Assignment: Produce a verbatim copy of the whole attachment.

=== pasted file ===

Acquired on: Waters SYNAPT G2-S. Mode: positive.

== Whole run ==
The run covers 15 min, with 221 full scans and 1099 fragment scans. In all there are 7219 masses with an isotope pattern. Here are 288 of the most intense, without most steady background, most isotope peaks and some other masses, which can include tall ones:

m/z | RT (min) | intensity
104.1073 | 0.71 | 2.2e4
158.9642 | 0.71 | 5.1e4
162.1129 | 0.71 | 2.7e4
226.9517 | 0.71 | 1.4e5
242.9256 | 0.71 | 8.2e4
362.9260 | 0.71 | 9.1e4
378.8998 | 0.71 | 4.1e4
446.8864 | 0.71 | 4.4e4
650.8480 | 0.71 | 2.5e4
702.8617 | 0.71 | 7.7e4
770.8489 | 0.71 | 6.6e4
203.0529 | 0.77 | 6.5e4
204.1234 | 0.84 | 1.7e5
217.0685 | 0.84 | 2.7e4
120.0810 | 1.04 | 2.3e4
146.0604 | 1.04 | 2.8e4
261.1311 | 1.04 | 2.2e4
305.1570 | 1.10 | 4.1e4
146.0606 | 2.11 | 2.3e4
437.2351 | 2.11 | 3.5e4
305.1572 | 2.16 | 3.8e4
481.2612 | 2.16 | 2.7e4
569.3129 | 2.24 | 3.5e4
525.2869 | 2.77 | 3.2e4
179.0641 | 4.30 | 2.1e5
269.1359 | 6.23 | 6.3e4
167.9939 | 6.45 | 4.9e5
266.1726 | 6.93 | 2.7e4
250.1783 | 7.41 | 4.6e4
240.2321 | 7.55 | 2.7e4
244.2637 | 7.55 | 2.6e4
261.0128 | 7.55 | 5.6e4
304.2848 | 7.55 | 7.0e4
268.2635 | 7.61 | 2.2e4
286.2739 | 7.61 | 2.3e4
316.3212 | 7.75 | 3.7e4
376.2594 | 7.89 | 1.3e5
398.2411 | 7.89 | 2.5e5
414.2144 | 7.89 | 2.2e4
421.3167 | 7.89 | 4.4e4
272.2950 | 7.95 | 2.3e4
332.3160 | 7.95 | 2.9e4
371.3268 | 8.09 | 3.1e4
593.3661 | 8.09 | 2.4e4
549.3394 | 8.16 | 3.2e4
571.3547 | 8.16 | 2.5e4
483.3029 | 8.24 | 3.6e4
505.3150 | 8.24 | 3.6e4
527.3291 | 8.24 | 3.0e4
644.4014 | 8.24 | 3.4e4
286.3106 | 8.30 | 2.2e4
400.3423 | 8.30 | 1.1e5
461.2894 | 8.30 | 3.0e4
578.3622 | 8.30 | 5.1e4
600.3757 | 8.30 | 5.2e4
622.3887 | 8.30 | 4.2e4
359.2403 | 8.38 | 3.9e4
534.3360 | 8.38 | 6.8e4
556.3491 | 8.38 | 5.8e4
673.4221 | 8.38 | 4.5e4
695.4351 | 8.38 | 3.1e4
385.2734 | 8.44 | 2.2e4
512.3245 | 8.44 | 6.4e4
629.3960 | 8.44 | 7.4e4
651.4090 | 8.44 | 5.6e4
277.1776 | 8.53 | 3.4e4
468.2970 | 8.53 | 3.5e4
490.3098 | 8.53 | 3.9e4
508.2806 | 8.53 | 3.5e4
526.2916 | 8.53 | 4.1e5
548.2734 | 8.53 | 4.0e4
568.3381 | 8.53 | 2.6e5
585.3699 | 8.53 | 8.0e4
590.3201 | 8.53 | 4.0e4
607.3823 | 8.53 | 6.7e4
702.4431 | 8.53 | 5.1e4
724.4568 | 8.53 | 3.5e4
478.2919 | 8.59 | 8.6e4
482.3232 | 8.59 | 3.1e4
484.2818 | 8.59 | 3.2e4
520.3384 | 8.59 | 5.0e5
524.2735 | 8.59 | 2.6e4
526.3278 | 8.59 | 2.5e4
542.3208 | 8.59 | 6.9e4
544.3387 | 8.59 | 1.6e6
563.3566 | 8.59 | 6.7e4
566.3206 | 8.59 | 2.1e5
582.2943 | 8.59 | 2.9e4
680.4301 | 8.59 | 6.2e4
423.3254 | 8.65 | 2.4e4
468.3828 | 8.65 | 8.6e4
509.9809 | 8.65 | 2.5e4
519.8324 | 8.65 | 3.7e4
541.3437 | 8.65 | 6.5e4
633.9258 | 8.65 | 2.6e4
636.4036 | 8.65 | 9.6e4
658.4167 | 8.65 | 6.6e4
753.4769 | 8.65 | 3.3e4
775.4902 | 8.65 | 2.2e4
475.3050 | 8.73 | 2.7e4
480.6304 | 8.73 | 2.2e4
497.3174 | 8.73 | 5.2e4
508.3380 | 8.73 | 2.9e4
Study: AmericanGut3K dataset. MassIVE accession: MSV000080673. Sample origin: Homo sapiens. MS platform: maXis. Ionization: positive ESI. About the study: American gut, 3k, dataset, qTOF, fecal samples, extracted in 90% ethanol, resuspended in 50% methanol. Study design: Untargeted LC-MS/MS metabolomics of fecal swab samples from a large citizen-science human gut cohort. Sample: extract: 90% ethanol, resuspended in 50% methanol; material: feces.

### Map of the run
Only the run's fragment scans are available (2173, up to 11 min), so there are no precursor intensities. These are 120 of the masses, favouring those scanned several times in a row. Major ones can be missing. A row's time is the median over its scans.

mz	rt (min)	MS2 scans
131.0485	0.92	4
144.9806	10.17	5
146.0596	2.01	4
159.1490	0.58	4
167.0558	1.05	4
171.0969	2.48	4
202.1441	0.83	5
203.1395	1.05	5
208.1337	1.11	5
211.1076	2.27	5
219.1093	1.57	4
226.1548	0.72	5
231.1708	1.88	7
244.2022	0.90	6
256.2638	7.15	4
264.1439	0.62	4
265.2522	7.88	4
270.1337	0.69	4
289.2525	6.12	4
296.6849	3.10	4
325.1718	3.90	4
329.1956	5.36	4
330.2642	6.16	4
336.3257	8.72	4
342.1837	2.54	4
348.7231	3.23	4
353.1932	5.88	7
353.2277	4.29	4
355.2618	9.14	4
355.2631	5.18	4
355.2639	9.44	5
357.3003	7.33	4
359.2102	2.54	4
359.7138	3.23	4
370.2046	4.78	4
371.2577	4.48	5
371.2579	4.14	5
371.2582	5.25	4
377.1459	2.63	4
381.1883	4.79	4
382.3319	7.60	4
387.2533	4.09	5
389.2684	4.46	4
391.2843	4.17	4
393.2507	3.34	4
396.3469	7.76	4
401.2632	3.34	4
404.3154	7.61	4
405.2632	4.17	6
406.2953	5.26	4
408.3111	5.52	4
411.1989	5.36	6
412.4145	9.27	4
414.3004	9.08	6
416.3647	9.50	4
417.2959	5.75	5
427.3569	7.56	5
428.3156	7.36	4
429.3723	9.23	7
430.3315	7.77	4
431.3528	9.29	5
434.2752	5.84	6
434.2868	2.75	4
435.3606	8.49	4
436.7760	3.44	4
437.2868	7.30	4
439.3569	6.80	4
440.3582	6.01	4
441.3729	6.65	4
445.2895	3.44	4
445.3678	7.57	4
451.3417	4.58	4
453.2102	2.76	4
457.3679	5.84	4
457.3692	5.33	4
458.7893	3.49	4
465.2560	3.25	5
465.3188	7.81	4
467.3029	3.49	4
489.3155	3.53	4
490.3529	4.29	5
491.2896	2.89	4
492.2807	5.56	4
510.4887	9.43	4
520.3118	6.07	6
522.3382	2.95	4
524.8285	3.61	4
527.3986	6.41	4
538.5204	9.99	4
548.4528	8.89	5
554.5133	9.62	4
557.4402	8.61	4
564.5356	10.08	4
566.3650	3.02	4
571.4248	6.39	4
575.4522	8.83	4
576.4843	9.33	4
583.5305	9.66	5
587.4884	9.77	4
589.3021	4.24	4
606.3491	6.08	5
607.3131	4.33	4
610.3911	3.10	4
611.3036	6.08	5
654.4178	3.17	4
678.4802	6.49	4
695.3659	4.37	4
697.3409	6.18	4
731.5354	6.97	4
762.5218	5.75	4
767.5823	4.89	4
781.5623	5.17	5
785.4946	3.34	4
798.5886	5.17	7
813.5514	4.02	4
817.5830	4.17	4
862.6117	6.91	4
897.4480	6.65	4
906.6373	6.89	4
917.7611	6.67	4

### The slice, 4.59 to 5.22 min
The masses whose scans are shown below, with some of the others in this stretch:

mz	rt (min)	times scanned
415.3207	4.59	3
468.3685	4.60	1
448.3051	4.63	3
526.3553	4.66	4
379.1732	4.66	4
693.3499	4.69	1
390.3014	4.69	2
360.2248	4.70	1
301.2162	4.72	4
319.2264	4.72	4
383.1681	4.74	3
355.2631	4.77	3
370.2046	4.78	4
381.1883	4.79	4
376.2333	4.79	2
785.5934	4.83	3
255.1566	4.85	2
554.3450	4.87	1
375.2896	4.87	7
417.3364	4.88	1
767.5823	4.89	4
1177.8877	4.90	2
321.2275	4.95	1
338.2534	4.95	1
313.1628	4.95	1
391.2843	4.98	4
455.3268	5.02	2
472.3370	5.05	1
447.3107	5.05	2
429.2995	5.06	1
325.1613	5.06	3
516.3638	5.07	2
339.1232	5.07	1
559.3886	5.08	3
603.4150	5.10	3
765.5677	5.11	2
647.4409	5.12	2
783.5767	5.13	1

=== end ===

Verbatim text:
Acquired on: Waters SYNAPT G2-S. Mode: positive.

== Whole run ==
The run covers 15 min, with 221 full scans and 1099 fragment scans. In all there are 7219 masses with an isotope pattern. Here are 288 of the most intense, without most steady background, most isotope peaks and some other masses, which can include tall ones:

m/z | RT (min) | intensity
104.1073 | 0.71 | 2.2e4
158.9642 | 0.71 | 5.1e4
162.1129 | 0.71 | 2.7e4
226.9517 | 0.71 | 1.4e5
242.9256 | 0.71 | 8.2e4
362.9260 | 0.71 | 9.1e4
378.8998 | 0.71 | 4.1e4
446.8864 | 0.71 | 4.4e4
650.8480 | 0.71 | 2.5e4
702.8617 | 0.71 | 7.7e4
770.8489 | 0.71 | 6.6e4
203.0529 | 0.77 | 6.5e4
204.1234 | 0.84 | 1.7e5
217.0685 | 0.84 | 2.7e4
120.0810 | 1.04 | 2.3e4
146.0604 | 1.04 | 2.8e4
261.1311 | 1.04 | 2.2e4
305.1570 | 1.10 | 4.1e4
146.0606 | 2.11 | 2.3e4
437.2351 | 2.11 | 3.5e4
305.1572 | 2.16 | 3.8e4
481.2612 | 2.16 | 2.7e4
569.3129 | 2.24 | 3.5e4
525.2869 | 2.77 | 3.2e4
179.0641 | 4.30 | 2.1e5
269.1359 | 6.23 | 6.3e4
167.9939 | 6.45 | 4.9e5
266.1726 | 6.93 | 2.7e4
250.1783 | 7.41 | 4.6e4
240.2321 | 7.55 | 2.7e4
244.2637 | 7.55 | 2.6e4
261.0128 | 7.55 | 5.6e4
304.2848 | 7.55 | 7.0e4
268.2635 | 7.61 | 2.2e4
286.2739 | 7.61 | 2.3e4
316.3212 | 7.75 | 3.7e4
376.2594 | 7.89 | 1.3e5
398.2411 | 7.89 | 2.5e5
414.2144 | 7.89 | 2.2e4
421.3167 | 7.89 | 4.4e4
272.2950 | 7.95 | 2.3e4
332.3160 | 7.95 | 2.9e4
371.3268 | 8.09 | 3.1e4
593.3661 | 8.09 | 2.4e4
549.3394 | 8.16 | 3.2e4
571.3547 | 8.16 | 2.5e4
483.3029 | 8.24 | 3.6e4
505.3150 | 8.24 | 3.6e4
527.3291 | 8.24 | 3.0e4
644.4014 | 8.24 | 3.4e4
286.3106 | 8.30 | 2.2e4
400.3423 | 8.30 | 1.1e5
461.2894 | 8.30 | 3.0e4
578.3622 | 8.30 | 5.1e4
600.3757 | 8.30 | 5.2e4
622.3887 | 8.30 | 4.2e4
359.2403 | 8.38 | 3.9e4
534.3360 | 8.38 | 6.8e4
556.3491 | 8.38 | 5.8e4
673.4221 | 8.38 | 4.5e4
695.4351 | 8.38 | 3.1e4
385.2734 | 8.44 | 2.2e4
512.3245 | 8.44 | 6.4e4
629.3960 | 8.44 | 7.4e4
651.4090 | 8.44 | 5.6e4
277.1776 | 8.53 | 3.4e4
468.2970 | 8.53 | 3.5e4
490.3098 | 8.53 | 3.9e4
508.2806 | 8.53 | 3.5e4
526.2916 | 8.53 | 4.1e5
548.2734 | 8.53 | 4.0e4
568.3381 | 8.53 | 2.6e5
585.3699 | 8.53 | 8.0e4
590.3201 | 8.53 | 4.0e4
607.3823 | 8.53 | 6.7e4
702.4431 | 8.53 | 5.1e4
724.4568 | 8.53 | 3.5e4
478.2919 | 8.59 | 8.6e4
482.3232 | 8.59 | 3.1e4
484.2818 | 8.59 | 3.2e4
520.3384 | 8.59 | 5.0e5
524.2735 | 8.59 | 2.6e4
526.3278 | 8.59 | 2.5e4
542.3208 | 8.59 | 6.9e4
544.3387 | 8.59 | 1.6e6
563.3566 | 8.59 | 6.7e4
566.3206 | 8.59 | 2.1e5
582.2943 | 8.59 | 2.9e4
680.4301 | 8.59 | 6.2e4
423.3254 | 8.65 | 2.4e4
468.3828 | 8.65 | 8.6e4
509.9809 | 8.65 | 2.5e4
519.8324 | 8.65 | 3.7e4
541.3437 | 8.65 | 6.5e4
633.9258 | 8.65 | 2.6e4
636.4036 | 8.65 | 9.6e4
658.4167 | 8.65 | 6.6e4
753.4769 | 8.65 | 3.3e4
775.4902 | 8.65 | 2.2e4
475.3050 | 8.73 | 2.7e4
480.6304 | 8.73 | 2.2e4
497.3174 | 8.73 | 5.2e4
508.3380 | 8.73 | 2.9e4
Study: AmericanGut3K dataset. MassIVE accession: MSV000080673. Sample origin: Homo sapiens. MS platform: maXis. Ionization: positive ESI. About the study: American gut, 3k, dataset, qTOF, fecal samples, extracted in 90% ethanol, resuspended in 50% methanol. Study design: Untargeted LC-MS/MS metabolomics of fecal swab samples from a large citizen-science human gut cohort. Sample: extract: 90% ethanol, resuspended in 50% methanol; material: feces.

### Map of the run
Only the run's fragment scans are available (2173, up to 11 min), so there are no precursor intensities. These are 120 of the masses, favouring those scanned several times in a row. Major ones can be missing. A row's time is the median over its scans.

mz	rt (min)	MS2 scans
131.0485	0.92	4
144.9806	10.17	5
146.0596	2.01	4
159.1490	0.58	4
167.0558	1.05	4
171.0969	2.48	4
202.1441	0.83	5
203.1395	1.05	5
208.1337	1.11	5
211.1076	2.27	5
219.1093	1.57	4
226.1548	0.72	5
231.1708	1.88	7
244.2022	0.90	6
256.2638	7.15	4
264.1439	0.62	4
265.2522	7.88	4
270.1337	0.69	4
289.2525	6.12	4
296.6849	3.10	4
325.1718	3.90	4
329.1956	5.36	4
330.2642	6.16	4
336.3257	8.72	4
342.1837	2.54	4
348.7231	3.23	4
353.1932	5.88	7
353.2277	4.29	4
355.2618	9.14	4
355.2631	5.18	4
355.2639	9.44	5
357.3003	7.33	4
359.2102	2.54	4
359.7138	3.23	4
370.2046	4.78	4
371.2577	4.48	5
371.2579	4.14	5
371.2582	5.25	4
377.1459	2.63	4
381.1883	4.79	4
382.3319	7.60	4
387.2533	4.09	5
389.2684	4.46	4
391.2843	4.17	4
393.2507	3.34	4
396.3469	7.76	4
401.2632	3.34	4
404.3154	7.61	4
405.2632	4.17	6
406.2953	5.26	4
408.3111	5.52	4
411.1989	5.36	6
412.4145	9.27	4
414.3004	9.08	6
416.3647	9.50	4
417.2959	5.75	5
427.3569	7.56	5
428.3156	7.36	4
429.3723	9.23	7
430.3315	7.77	4
431.3528	9.29	5
434.2752	5.84	6
434.2868	2.75	4
435.3606	8.49	4
436.7760	3.44	4
437.2868	7.30	4
439.3569	6.80	4
440.3582	6.01	4
441.3729	6.65	4
445.2895	3.44	4
445.3678	7.57	4
451.3417	4.58	4
453.2102	2.76	4
457.3679	5.84	4
457.3692	5.33	4
458.7893	3.49	4
465.2560	3.25	5
465.3188	7.81	4
467.3029	3.49	4
489.3155	3.53	4
490.3529	4.29	5
491.2896	2.89	4
492.2807	5.56	4
510.4887	9.43	4
520.3118	6.07	6
522.3382	2.95	4
524.8285	3.61	4
527.3986	6.41	4
538.5204	9.99	4
548.4528	8.89	5
554.5133	9.62	4
557.4402	8.61	4
564.5356	10.08	4
566.3650	3.02	4
571.4248	6.39	4
575.4522	8.83	4
576.4843	9.33	4
583.5305	9.66	5
587.4884	9.77	4
589.3021	4.24	4
606.3491	6.08	5
607.3131	4.33	4
610.3911	3.10	4
611.3036	6.08	5
654.4178	3.17	4
678.4802	6.49	4
695.3659	4.37	4
697.3409	6.18	4
731.5354	6.97	4
762.5218	5.75	4
767.5823	4.89	4
781.5623	5.17	5
785.4946	3.34	4
798.5886	5.17	7
813.5514	4.02	4
817.5830	4.17	4
862.6117	6.91	4
897.4480	6.65	4
906.6373	6.89	4
917.7611	6.67	4

### The slice, 4.59 to 5.22 min
The masses whose scans are shown below, with some of the others in this stretch:

mz	rt (min)	times scanned
415.3207	4.59	3
468.3685	4.60	1
448.3051	4.63	3
526.3553	4.66	4
379.1732	4.66	4
693.3499	4.69	1
390.3014	4.69	2
360.2248	4.70	1
301.2162	4.72	4
319.2264	4.72	4
383.1681	4.74	3
355.2631	4.77	3
370.2046	4.78	4
381.1883	4.79	4
376.2333	4.79	2
785.5934	4.83	3
255.1566	4.85	2
554.3450	4.87	1
375.2896	4.87	7
417.3364	4.88	1
767.5823	4.89	4
1177.8877	4.90	2
321.2275	4.95	1
338.2534	4.95	1
313.1628	4.95	1
391.2843	4.98	4
455.3268	5.02	2
472.3370	5.05	1
447.3107	5.05	2
429.2995	5.06	1
325.1613	5.06	3
516.3638	5.07	2
339.1232	5.07	1
559.3886	5.08	3
603.4150	5.10	3
765.5677	5.11	2
647.4409	5.12	2
783.5767	5.13	1